On Tuesday, the New Haven Board of Education Finance and Operations Committee met at 54 Meadow St. to discuss the finances of the district in a packed boardroom, prior to adjourning for a special Board of Education meeting.
New Haven Public Schools Superintendent Carol Birks took the podium at the meeting, which was called primarily to address ongoing parental concerns about the mass rerouting of buses within the district. While busing took center stage at the meeting, board members also discussed several other chronic issues confronting the district, such as deficit mitigation and, notably, the performance of Birks and her administration.
“If you went to the airport and you were supposed to get on a flight, and you looked out there, and you saw the plane had a wing missing, you’d be a fool to get on that flight,” board member Edward Joyner said. “But the point of the matter is that the [school] district, the organization, has a structural deficiency.”
Transportation issues took up a large part of the meeting, with the superintendent’s office receiving a barrage of criticism for its mass overhaul of bus routes last week. According to Director of Transportation Fred Till, the district cut the amount of New Haven bus stops from around 11,000 to 4,546 in an effort to reduce the “astronomical” number of vehicles in a cost-saving measure. While conversations about consolidating bus stops began at the end of last school year, the district has still received about 900 requests for new bus stops since the school year began last Thursday, accounting for about 2 percent of all students enrolled in the New Haven Public Schools system.
Board members expressed their concern over the lack of bus stops, listing possible scenarios that could occur as a result of more students walking to school while their parents and the district scramble to find alternate means of transportation. According to board member Tamiko Jackson-McArthur, many students must travel through multiple neighborhoods on their way to school, often facing extremely busy streets, reckless driving and areas stricken with recent gun violence.
“I am extremely nervous about something happening to someone’s child,” Jackson-McArthur said. “We have to fix this with haste.”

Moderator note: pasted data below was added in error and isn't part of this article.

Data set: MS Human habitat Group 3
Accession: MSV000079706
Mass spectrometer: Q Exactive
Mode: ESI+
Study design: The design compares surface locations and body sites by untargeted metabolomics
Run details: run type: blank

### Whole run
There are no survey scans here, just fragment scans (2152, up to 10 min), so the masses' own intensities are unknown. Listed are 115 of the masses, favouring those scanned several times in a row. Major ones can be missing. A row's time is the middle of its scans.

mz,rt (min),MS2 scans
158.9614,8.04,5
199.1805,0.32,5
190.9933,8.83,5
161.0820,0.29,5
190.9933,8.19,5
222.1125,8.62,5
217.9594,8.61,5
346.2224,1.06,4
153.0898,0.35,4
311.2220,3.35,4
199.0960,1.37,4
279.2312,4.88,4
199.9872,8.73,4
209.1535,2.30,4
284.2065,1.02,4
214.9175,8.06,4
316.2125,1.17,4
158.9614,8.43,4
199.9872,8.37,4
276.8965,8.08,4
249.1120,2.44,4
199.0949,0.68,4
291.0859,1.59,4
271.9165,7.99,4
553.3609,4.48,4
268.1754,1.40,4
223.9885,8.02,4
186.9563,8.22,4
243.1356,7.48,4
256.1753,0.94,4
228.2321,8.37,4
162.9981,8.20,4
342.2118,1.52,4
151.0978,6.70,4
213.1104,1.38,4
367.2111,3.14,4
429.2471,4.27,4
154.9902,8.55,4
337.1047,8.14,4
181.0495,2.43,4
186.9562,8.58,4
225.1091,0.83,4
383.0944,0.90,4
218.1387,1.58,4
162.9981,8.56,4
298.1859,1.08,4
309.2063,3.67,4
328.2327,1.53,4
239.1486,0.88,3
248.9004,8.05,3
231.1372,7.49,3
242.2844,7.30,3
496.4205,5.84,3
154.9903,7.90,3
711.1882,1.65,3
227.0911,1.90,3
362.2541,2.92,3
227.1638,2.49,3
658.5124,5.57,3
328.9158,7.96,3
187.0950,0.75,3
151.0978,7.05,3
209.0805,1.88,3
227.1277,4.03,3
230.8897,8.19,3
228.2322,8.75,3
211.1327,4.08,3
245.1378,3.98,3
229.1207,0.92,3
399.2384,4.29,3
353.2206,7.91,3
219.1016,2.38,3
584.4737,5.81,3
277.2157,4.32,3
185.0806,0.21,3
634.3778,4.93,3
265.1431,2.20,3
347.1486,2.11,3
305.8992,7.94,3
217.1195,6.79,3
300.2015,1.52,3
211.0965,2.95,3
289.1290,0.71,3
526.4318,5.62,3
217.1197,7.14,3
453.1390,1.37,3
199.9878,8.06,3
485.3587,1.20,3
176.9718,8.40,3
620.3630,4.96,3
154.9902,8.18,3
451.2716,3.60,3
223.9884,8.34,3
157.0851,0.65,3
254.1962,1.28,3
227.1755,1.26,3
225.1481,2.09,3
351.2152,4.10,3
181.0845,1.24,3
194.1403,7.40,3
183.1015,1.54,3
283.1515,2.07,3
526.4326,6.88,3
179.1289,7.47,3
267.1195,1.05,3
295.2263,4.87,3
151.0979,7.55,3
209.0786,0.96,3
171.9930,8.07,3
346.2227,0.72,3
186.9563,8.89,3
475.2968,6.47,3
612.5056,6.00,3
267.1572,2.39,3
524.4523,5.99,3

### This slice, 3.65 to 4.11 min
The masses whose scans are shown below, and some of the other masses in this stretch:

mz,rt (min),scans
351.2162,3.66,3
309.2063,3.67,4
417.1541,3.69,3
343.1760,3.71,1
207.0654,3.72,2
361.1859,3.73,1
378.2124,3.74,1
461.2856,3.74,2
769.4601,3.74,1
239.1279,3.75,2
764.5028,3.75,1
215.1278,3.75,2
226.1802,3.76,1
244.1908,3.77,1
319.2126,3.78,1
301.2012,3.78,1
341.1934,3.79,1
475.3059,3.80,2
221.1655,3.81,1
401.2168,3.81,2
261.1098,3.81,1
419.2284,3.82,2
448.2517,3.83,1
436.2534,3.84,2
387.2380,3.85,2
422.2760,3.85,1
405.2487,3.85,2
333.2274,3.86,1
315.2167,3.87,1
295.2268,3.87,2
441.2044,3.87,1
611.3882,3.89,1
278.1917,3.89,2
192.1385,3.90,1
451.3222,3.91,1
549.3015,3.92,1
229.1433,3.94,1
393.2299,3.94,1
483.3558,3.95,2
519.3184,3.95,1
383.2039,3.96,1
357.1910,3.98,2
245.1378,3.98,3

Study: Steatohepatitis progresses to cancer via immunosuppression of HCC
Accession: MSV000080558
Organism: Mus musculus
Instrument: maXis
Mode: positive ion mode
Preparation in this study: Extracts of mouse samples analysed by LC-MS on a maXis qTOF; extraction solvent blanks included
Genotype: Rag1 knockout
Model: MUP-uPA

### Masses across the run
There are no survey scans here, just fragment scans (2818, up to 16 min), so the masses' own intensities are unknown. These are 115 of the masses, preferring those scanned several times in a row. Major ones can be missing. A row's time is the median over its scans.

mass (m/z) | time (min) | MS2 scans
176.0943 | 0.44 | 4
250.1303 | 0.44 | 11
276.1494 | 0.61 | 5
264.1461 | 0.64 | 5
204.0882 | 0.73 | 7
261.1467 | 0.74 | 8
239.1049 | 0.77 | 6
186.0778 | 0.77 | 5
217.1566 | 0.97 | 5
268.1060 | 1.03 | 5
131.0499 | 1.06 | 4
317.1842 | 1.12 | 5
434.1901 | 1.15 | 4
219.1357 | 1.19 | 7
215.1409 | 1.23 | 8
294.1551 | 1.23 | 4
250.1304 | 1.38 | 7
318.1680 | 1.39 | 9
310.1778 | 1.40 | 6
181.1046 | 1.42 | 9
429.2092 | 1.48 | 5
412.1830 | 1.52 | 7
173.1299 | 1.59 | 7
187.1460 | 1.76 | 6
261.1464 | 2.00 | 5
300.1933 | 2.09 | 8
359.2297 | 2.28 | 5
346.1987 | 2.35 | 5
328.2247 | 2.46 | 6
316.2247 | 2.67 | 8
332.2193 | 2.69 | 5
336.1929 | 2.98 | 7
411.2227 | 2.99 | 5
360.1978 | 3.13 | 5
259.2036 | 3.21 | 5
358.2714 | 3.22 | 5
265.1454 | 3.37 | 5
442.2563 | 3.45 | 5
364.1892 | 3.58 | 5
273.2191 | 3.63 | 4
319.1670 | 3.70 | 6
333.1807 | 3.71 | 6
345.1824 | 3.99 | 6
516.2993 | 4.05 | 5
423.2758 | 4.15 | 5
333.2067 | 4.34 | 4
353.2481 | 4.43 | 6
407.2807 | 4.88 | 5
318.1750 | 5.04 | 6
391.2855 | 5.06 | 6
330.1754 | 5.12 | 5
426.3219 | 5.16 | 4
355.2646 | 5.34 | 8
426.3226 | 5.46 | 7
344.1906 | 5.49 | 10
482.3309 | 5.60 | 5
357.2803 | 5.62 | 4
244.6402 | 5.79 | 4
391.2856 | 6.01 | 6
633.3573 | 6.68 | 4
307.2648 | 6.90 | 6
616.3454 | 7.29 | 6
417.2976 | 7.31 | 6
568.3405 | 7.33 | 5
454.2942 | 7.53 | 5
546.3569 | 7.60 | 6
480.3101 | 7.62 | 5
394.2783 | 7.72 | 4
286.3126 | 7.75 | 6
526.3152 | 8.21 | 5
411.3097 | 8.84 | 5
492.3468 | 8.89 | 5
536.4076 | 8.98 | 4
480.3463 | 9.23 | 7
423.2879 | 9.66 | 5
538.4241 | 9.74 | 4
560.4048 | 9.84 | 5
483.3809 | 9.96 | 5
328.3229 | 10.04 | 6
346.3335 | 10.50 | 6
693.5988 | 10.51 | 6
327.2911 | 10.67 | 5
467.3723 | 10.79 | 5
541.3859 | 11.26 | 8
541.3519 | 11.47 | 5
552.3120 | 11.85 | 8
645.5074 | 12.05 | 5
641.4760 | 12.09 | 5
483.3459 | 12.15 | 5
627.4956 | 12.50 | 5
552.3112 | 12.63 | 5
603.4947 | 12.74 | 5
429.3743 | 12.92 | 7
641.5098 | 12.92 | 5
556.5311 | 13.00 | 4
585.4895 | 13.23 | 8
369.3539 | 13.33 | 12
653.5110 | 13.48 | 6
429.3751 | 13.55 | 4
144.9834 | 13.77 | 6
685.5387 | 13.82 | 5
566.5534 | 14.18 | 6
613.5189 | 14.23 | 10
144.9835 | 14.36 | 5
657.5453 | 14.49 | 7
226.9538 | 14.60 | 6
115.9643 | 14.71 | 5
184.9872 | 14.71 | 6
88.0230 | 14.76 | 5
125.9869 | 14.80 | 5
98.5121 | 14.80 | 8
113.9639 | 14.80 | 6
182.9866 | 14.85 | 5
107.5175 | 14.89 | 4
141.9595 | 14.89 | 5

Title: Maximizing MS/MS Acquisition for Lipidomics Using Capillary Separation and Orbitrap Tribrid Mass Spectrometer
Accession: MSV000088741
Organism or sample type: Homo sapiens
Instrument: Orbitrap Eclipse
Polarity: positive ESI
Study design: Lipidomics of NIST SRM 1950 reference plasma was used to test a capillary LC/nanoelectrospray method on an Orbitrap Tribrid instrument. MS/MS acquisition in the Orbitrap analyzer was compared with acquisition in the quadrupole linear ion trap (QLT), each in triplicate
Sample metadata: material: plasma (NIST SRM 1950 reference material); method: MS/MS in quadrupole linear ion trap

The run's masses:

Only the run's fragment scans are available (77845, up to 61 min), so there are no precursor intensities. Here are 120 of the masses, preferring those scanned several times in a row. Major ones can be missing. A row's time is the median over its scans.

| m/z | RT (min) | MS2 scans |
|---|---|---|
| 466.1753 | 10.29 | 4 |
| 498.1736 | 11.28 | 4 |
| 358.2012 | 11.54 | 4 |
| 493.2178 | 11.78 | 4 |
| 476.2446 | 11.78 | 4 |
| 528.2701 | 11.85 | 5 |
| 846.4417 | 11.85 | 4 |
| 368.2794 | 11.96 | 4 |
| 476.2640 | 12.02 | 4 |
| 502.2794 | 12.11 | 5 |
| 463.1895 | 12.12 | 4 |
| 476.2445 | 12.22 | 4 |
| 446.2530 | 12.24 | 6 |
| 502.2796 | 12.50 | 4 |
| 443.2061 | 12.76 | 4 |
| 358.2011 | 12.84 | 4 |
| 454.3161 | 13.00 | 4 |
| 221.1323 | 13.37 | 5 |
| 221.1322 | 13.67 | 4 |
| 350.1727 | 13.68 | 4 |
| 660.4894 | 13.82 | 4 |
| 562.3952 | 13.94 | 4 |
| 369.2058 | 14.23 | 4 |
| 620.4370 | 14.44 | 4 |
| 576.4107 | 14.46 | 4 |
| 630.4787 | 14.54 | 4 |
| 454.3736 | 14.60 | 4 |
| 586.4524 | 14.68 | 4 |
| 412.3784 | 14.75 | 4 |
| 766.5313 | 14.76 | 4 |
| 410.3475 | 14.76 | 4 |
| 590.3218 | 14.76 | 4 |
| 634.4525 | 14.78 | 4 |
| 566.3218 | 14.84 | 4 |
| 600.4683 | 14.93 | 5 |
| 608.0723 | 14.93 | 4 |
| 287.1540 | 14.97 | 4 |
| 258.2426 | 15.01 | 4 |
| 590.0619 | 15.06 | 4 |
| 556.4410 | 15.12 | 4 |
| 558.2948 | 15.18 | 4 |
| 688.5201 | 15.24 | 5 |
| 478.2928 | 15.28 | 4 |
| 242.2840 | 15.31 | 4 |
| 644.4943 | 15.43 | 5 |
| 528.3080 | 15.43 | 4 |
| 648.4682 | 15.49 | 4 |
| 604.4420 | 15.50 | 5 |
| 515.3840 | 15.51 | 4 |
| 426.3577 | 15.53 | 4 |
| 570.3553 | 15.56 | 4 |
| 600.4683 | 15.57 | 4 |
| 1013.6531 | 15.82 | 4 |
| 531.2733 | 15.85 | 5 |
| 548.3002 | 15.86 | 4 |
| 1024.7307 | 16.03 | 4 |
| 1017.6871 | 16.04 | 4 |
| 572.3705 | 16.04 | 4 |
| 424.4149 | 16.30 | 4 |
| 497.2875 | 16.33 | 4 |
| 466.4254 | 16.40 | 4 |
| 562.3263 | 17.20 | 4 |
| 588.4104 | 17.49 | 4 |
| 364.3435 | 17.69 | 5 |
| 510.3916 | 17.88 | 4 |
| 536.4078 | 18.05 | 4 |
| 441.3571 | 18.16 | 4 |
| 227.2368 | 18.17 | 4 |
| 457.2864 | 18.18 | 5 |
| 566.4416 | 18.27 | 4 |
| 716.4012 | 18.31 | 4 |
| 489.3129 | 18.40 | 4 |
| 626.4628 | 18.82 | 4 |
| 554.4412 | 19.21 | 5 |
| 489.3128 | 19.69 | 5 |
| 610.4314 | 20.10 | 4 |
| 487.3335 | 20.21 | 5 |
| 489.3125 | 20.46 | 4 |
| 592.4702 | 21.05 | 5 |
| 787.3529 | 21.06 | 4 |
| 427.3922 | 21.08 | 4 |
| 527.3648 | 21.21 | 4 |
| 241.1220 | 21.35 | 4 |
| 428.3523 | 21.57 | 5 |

In response, Birks admitted that the district should have begun the bus rerouting process earlier, and apologized to assembled parents and other community members for any “pain or anguish” experienced due to the lack of transportation. She added that the district is currently working to honor route changes requested by parents — and according to Chief of Youth, Family and Community Engagement Gemma Joseph-Lumpkin, the district has expanded its call center from two to nine phones to field calls from parents.
Board members also discussed Birks’ responsibilities as superintendent, particularly in the realm of professional procurement: the acquisition of goods and services from external providers. While Birks is currently able to approve contracts under $20,000 without board agreement, board members debated the idea of lowering that limit to $5,000. While Birks argued that the current number prevents overwhelming agendas at Finance and Operations meetings, other Board members replied that Birks should not be permitted to make financial decisions of significant scope without checks and balances, particularly in a time of dire financial straits for the district.
“The reason that organizations have professional procurement policies is they want to win the public trust. And as long as the people in charge don’t violate it, we have no reason to be concerned,” Joyner said. “But quite frankly, there are documented efforts where this superintendent has abused the process.”
Birks denied Joyner’s accusation at the podium, but Joyner added that hiring external consultants at “exorbitant” prices without the approval of the board is also a breach of public trust.
Before the full board meeting began, the Finance and Operations Committee discussed the findings of the newly created Budget Mitigation Committee, which met six times over the summer to discuss ways to reduce the multimillion dollar deficit that the district currently faces. Though no one from the committee arrived to present their findings, board members still discussed the seven solutions from a printout, including a recommendation to examine several underutilized properties owned and rented by the district and reassess the costs of retaining those spaces. Other possible mitigation suggestions involved reopening furlough discussions and introducing a 10 percent reduction of the New Haven Public Schools’ administrative budget.
Board members emphasized the need for changes at the administrative level, particularly the district’s lack of a chief financial officer in the midst of the budget crisis. The departure of Victor De La Paz in 2016 has left the position empty up to the present, although according to Chief Operating Officer Michael Pinto, two candidates will be interviewed within the next week and could advance upon the superintendent’s consideration.
Birks first entered the superintendent position in December 2017.
Valerie Pavilonis | email@example.com